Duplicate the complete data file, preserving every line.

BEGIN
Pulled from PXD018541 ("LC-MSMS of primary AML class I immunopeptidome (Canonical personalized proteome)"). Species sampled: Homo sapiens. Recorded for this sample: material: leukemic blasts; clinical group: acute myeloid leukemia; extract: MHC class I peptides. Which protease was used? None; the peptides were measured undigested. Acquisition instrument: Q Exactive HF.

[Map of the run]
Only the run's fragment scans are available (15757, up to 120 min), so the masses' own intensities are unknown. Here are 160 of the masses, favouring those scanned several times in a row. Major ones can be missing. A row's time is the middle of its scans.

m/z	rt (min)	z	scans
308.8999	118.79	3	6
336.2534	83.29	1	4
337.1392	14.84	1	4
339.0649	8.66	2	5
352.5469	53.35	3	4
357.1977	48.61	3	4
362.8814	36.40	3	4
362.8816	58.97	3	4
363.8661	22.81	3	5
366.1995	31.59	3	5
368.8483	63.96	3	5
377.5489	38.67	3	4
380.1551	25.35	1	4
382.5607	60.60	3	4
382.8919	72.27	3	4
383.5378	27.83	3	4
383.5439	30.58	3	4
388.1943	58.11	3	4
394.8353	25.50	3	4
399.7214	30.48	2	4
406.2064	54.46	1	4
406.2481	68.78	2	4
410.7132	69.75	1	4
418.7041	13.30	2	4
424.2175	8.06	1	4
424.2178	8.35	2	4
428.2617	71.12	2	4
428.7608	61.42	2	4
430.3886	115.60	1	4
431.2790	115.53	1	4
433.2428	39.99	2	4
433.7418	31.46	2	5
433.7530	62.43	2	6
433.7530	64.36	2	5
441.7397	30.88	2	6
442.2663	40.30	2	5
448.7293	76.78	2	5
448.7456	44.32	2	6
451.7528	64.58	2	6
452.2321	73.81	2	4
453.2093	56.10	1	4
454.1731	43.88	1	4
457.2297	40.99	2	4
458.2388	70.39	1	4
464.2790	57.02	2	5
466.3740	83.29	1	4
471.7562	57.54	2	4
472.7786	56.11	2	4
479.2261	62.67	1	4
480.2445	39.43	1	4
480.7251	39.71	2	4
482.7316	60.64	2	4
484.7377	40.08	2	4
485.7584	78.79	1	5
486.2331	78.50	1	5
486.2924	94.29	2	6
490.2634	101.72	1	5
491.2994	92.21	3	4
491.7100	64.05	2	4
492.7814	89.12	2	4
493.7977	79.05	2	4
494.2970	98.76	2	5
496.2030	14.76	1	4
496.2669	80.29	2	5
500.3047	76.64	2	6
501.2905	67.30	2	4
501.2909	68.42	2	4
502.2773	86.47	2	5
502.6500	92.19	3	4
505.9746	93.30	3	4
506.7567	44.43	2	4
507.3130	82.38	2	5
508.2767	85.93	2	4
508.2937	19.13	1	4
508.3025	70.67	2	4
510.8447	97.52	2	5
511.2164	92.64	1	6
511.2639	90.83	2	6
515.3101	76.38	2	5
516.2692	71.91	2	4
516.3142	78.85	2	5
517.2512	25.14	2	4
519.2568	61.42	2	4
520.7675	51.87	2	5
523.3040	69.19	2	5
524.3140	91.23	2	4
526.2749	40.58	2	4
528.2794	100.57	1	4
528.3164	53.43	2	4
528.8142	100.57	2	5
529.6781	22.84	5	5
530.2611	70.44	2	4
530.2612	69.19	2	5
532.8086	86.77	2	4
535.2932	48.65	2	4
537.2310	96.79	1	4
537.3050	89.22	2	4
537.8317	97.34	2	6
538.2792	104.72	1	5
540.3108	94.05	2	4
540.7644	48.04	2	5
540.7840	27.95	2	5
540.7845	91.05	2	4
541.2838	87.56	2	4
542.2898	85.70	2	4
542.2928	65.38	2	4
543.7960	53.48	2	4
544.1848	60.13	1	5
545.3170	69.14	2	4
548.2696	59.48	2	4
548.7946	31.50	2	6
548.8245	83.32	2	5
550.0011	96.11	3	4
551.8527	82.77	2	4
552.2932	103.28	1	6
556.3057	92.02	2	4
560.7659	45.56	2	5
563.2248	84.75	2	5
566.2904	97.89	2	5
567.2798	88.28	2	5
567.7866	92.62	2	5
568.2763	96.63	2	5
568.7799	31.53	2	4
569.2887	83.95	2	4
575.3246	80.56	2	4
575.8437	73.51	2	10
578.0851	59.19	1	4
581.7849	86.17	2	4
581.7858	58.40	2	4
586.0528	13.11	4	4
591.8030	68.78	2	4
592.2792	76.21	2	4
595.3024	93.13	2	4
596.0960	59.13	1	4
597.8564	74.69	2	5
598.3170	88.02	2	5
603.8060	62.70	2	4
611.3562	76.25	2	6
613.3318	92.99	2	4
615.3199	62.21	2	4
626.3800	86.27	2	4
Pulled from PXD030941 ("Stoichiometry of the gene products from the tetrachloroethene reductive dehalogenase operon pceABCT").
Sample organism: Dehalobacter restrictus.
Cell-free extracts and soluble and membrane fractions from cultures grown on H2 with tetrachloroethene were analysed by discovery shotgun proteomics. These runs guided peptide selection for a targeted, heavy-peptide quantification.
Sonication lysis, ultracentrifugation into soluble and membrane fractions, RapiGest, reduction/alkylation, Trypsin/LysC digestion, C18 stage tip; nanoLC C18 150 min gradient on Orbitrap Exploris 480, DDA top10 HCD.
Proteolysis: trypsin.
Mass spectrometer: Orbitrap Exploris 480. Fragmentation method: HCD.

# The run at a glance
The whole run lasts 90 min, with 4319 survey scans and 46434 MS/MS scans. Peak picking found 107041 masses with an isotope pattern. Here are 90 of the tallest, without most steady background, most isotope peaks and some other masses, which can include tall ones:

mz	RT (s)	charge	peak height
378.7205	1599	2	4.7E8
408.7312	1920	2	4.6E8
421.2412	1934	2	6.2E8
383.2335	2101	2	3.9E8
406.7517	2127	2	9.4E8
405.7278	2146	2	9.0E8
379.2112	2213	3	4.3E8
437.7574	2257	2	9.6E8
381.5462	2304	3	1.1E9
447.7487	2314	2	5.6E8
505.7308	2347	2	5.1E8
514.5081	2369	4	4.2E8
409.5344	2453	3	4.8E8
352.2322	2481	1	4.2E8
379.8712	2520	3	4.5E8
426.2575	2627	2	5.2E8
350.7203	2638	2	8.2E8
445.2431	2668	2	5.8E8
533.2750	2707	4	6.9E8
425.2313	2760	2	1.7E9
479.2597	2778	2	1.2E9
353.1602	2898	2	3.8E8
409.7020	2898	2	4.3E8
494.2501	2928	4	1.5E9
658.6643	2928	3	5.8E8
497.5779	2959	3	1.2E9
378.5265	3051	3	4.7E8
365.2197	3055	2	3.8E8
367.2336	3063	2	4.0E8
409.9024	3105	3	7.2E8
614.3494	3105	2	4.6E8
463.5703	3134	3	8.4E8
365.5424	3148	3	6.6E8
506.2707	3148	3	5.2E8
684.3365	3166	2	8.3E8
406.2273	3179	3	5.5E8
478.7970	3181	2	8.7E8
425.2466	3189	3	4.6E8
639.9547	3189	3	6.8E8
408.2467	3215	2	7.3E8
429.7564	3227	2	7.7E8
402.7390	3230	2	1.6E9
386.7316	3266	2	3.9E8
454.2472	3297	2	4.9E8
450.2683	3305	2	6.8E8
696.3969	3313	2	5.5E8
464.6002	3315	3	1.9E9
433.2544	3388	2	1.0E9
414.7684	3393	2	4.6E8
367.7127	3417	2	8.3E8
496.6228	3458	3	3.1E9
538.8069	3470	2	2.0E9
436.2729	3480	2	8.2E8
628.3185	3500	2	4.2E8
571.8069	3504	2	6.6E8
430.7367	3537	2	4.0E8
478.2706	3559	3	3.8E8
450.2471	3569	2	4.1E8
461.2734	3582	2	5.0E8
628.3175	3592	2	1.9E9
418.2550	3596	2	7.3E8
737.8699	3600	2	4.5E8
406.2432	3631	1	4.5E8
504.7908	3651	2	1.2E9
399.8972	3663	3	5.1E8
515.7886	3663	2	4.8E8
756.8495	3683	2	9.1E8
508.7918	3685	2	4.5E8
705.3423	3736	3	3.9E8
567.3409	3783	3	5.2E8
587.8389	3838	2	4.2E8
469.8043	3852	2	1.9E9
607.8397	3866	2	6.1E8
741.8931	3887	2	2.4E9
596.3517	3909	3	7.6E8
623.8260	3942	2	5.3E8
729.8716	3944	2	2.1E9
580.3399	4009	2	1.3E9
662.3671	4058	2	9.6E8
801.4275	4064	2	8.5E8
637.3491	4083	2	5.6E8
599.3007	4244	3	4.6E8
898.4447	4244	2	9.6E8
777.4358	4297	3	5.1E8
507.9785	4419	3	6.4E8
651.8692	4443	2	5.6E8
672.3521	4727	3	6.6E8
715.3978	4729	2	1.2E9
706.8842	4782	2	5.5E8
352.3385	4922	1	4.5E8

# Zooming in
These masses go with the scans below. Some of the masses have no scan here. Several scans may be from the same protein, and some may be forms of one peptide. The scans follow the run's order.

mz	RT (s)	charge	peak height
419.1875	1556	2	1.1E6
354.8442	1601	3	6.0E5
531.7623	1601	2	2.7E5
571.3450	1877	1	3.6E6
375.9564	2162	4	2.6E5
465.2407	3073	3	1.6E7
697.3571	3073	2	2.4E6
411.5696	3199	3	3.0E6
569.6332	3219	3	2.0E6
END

Pulled from PXD018541 ("LC-MSMS of primary AML class I immunopeptidome (Canonical personalized proteome)"). Species sampled: Homo sapiens. Recorded for this sample: material: leukemic blasts; clinical group: acute myeloid leukemia; extract: MHC class I peptides. Which protease was used? None; the peptides were measured undigested. Acquisition instrument: Q Exactive HF.

[Map of the run]
Only the run's fragment scans are available (15757, up to 120 min), so the masses' own intensities are unknown. Here are 160 of the masses, favouring those scanned several times in a row. Major ones can be missing. A row's time is the middle of its scans.

m/z	rt (min)	z	scans
308.8999	118.79	3	6
336.2534	83.29	1	4
337.1392	14.84	1	4
339.0649	8.66	2	5
352.5469	53.35	3	4
357.1977	48.61	3	4
362.8814	36.40	3	4
362.8816	58.97	3	4
363.8661	22.81	3	5
366.1995	31.59	3	5
368.8483	63.96	3	5
377.5489	38.67	3	4
380.1551	25.35	1	4
382.5607	60.60	3	4
382.8919	72.27	3	4
383.5378	27.83	3	4
383.5439	30.58	3	4
388.1943	58.11	3	4
394.8353	25.50	3	4
399.7214	30.48	2	4
406.2064	54.46	1	4
406.2481	68.78	2	4
410.7132	69.75	1	4
418.7041	13.30	2	4
424.2175	8.06	1	4
424.2178	8.35	2	4
428.2617	71.12	2	4
428.7608	61.42	2	4
430.3886	115.60	1	4
431.2790	115.53	1	4
433.2428	39.99	2	4
433.7418	31.46	2	5
433.7530	62.43	2	6
433.7530	64.36	2	5
441.7397	30.88	2	6
442.2663	40.30	2	5
448.7293	76.78	2	5
448.7456	44.32	2	6
451.7528	64.58	2	6
452.2321	73.81	2	4
453.2093	56.10	1	4
454.1731	43.88	1	4
457.2297	40.99	2	4
458.2388	70.39	1	4
464.2790	57.02	2	5
466.3740	83.29	1	4
471.7562	57.54	2	4
472.7786	56.11	2	4
479.2261	62.67	1	4
480.2445	39.43	1	4
480.7251	39.71	2	4
482.7316	60.64	2	4
484.7377	40.08	2	4
485.7584	78.79	1	5
486.2331	78.50	1	5
486.2924	94.29	2	6
490.2634	101.72	1	5
491.2994	92.21	3	4
491.7100	64.05	2	4
492.7814	89.12	2	4
493.7977	79.05	2	4
494.2970	98.76	2	5
496.2030	14.76	1	4
496.2669	80.29	2	5
500.3047	76.64	2	6
501.2905	67.30	2	4
501.2909	68.42	2	4
502.2773	86.47	2	5
502.6500	92.19	3	4
505.9746	93.30	3	4
506.7567	44.43	2	4
507.3130	82.38	2	5
508.2767	85.93	2	4
508.2937	19.13	1	4
508.3025	70.67	2	4
510.8447	97.52	2	5
511.2164	92.64	1	6
511.2639	90.83	2	6
515.3101	76.38	2	5
516.2692	71.91	2	4
516.3142	78.85	2	5
517.2512	25.14	2	4
519.2568	61.42	2	4
520.7675	51.87	2	5
523.3040	69.19	2	5
524.3140	91.23	2	4
526.2749	40.58	2	4
528.2794	100.57	1	4
528.3164	53.43	2	4
528.8142	100.57	2	5
529.6781	22.84	5	5
530.2611	70.44	2	4
530.2612	69.19	2	5
532.8086	86.77	2	4
535.2932	48.65	2	4
537.2310	96.79	1	4
537.3050	89.22	2	4
537.8317	97.34	2	6
538.2792	104.72	1	5
540.3108	94.05	2	4
540.7644	48.04	2	5
540.7840	27.95	2	5
540.7845	91.05	2	4
541.2838	87.56	2	4
542.2898	85.70	2	4
542.2928	65.38	2	4
543.7960	53.48	2	4
544.1848	60.13	1	5
545.3170	69.14	2	4
548.2696	59.48	2	4
548.7946	31.50	2	6
548.8245	83.32	2	5
550.0011	96.11	3	4
551.8527	82.77	2	4
552.2932	103.28	1	6
556.3057	92.02	2	4
560.7659	45.56	2	5
563.2248	84.75	2	5
566.2904	97.89	2	5
567.2798	88.28	2	5
567.7866	92.62	2	5
568.2763	96.63	2	5
568.7799	31.53	2	4
569.2887	83.95	2	4
575.3246	80.56	2	4
575.8437	73.51	2	10
578.0851	59.19	1	4
581.7849	86.17	2	4
581.7858	58.40	2	4
586.0528	13.11	4	4
591.8030	68.78	2	4
592.2792	76.21	2	4
595.3024	93.13	2	4
596.0960	59.13	1	4
597.8564	74.69	2	5
598.3170	88.02	2	5
603.8060	62.70	2	4
611.3562	76.25	2	6
613.3318	92.99	2	4
615.3199	62.21	2	4
626.3800	86.27	2	4
Pulled from PXD030941 ("Stoichiometry of the gene products from the tetrachloroethene reductive dehalogenase operon pceABCT").
Sample organism: Dehalobacter restrictus.
Cell-free extracts and soluble and membrane fractions from cultures grown on H2 with tetrachloroethene were analysed by discovery shotgun proteomics. These runs guided peptide selection for a targeted, heavy-peptide quantification.
Sonication lysis, ultracentrifugation into soluble and membrane fractions, RapiGest, reduction/alkylation, Trypsin/LysC digestion, C18 stage tip; nanoLC C18 150 min gradient on Orbitrap Exploris 480, DDA top10 HCD.
Proteolysis: trypsin.
Mass spectrometer: Orbitrap Exploris 480. Fragmentation method: HCD.

# The run at a glance
The whole run lasts 90 min, with 4319 survey scans and 46434 MS/MS scans. Peak picking found 107041 masses with an isotope pattern. Here are 90 of the tallest, without most steady background, most isotope peaks and some other masses, which can include tall ones:

mz	RT (s)	charge	peak height
378.7205	1599	2	4.7E8
408.7312	1920	2	4.6E8
421.2412	1934	2	6.2E8
383.2335	2101	2	3.9E8
406.7517	2127	2	9.4E8
405.7278	2146	2	9.0E8
379.2112	2213	3	4.3E8
437.7574	2257	2	9.6E8
381.5462	2304	3	1.1E9
447.7487	2314	2	5.6E8
505.7308	2347	2	5.1E8
514.5081	2369	4	4.2E8
409.5344	2453	3	4.8E8
352.2322	2481	1	4.2E8
379.8712	2520	3	4.5E8
426.2575	2627	2	5.2E8
350.7203	2638	2	8.2E8
445.2431	2668	2	5.8E8
533.2750	2707	4	6.9E8
425.2313	2760	2	1.7E9
479.2597	2778	2	1.2E9
353.1602	2898	2	3.8E8
409.7020	2898	2	4.3E8
494.2501	2928	4	1.5E9
658.6643	2928	3	5.8E8
497.5779	2959	3	1.2E9
378.5265	3051	3	4.7E8
365.2197	3055	2	3.8E8
367.2336	3063	2	4.0E8
409.9024	3105	3	7.2E8
614.3494	3105	2	4.6E8
463.5703	3134	3	8.4E8
365.5424	3148	3	6.6E8
506.2707	3148	3	5.2E8
684.3365	3166	2	8.3E8
406.2273	3179	3	5.5E8
478.7970	3181	2	8.7E8
425.2466	3189	3	4.6E8
639.9547	3189	3	6.8E8
408.2467	3215	2	7.3E8
429.7564	3227	2	7.7E8
402.7390	3230	2	1.6E9
386.7316	3266	2	3.9E8
454.2472	3297	2	4.9E8
450.2683	3305	2	6.8E8
696.3969	3313	2	5.5E8
464.6002	3315	3	1.9E9
433.2544	3388	2	1.0E9
414.7684	3393	2	4.6E8
367.7127	3417	2	8.3E8
496.6228	3458	3	3.1E9
538.8069	3470	2	2.0E9
436.2729	3480	2	8.2E8
628.3185	3500	2	4.2E8
571.8069	3504	2	6.6E8
430.7367	3537	2	4.0E8
478.2706	3559	3	3.8E8
450.2471	3569	2	4.1E8
461.2734	3582	2	5.0E8
628.3175	3592	2	1.9E9
418.2550	3596	2	7.3E8
737.8699	3600	2	4.5E8
406.2432	3631	1	4.5E8
504.7908	3651	2	1.2E9
399.8972	3663	3	5.1E8
515.7886	3663	2	4.8E8
756.8495	3683	2	9.1E8
508.7918	3685	2	4.5E8
705.3423	3736	3	3.9E8
567.3409	3783	3	5.2E8
587.8389	3838	2	4.2E8
469.8043	3852	2	1.9E9
607.8397	3866	2	6.1E8
741.8931	3887	2	2.4E9
596.3517	3909	3	7.6E8
623.8260	3942	2	5.3E8
729.8716	3944	2	2.1E9
580.3399	4009	2	1.3E9
662.3671	4058	2	9.6E8
801.4275	4064	2	8.5E8
637.3491	4083	2	5.6E8
599.3007	4244	3	4.6E8
898.4447	4244	2	9.6E8
777.4358	4297	3	5.1E8
507.9785	4419	3	6.4E8
651.8692	4443	2	5.6E8
672.3521	4727	3	6.6E8
715.3978	4729	2	1.2E9
706.8842	4782	2	5.5E8
352.3385	4922	1	4.5E8

# Zooming in
These masses go with the scans below. Some of the masses have no scan here. Several scans may be from the same protein, and some may be forms of one peptide. The scans follow the run's order.

mz	RT (s)	charge	peak height
419.1875	1556	2	1.1E6
354.8442	1601	3	6.0E5
531.7623	1601	2	2.7E5
571.3450	1877	1	3.6E6
375.9564	2162	4	2.6E5
465.2407	3073	3	1.6E7
697.3571	3073	2	2.4E6
411.5696	3199	3	3.0E6
569.6332	3219	3	2.0E6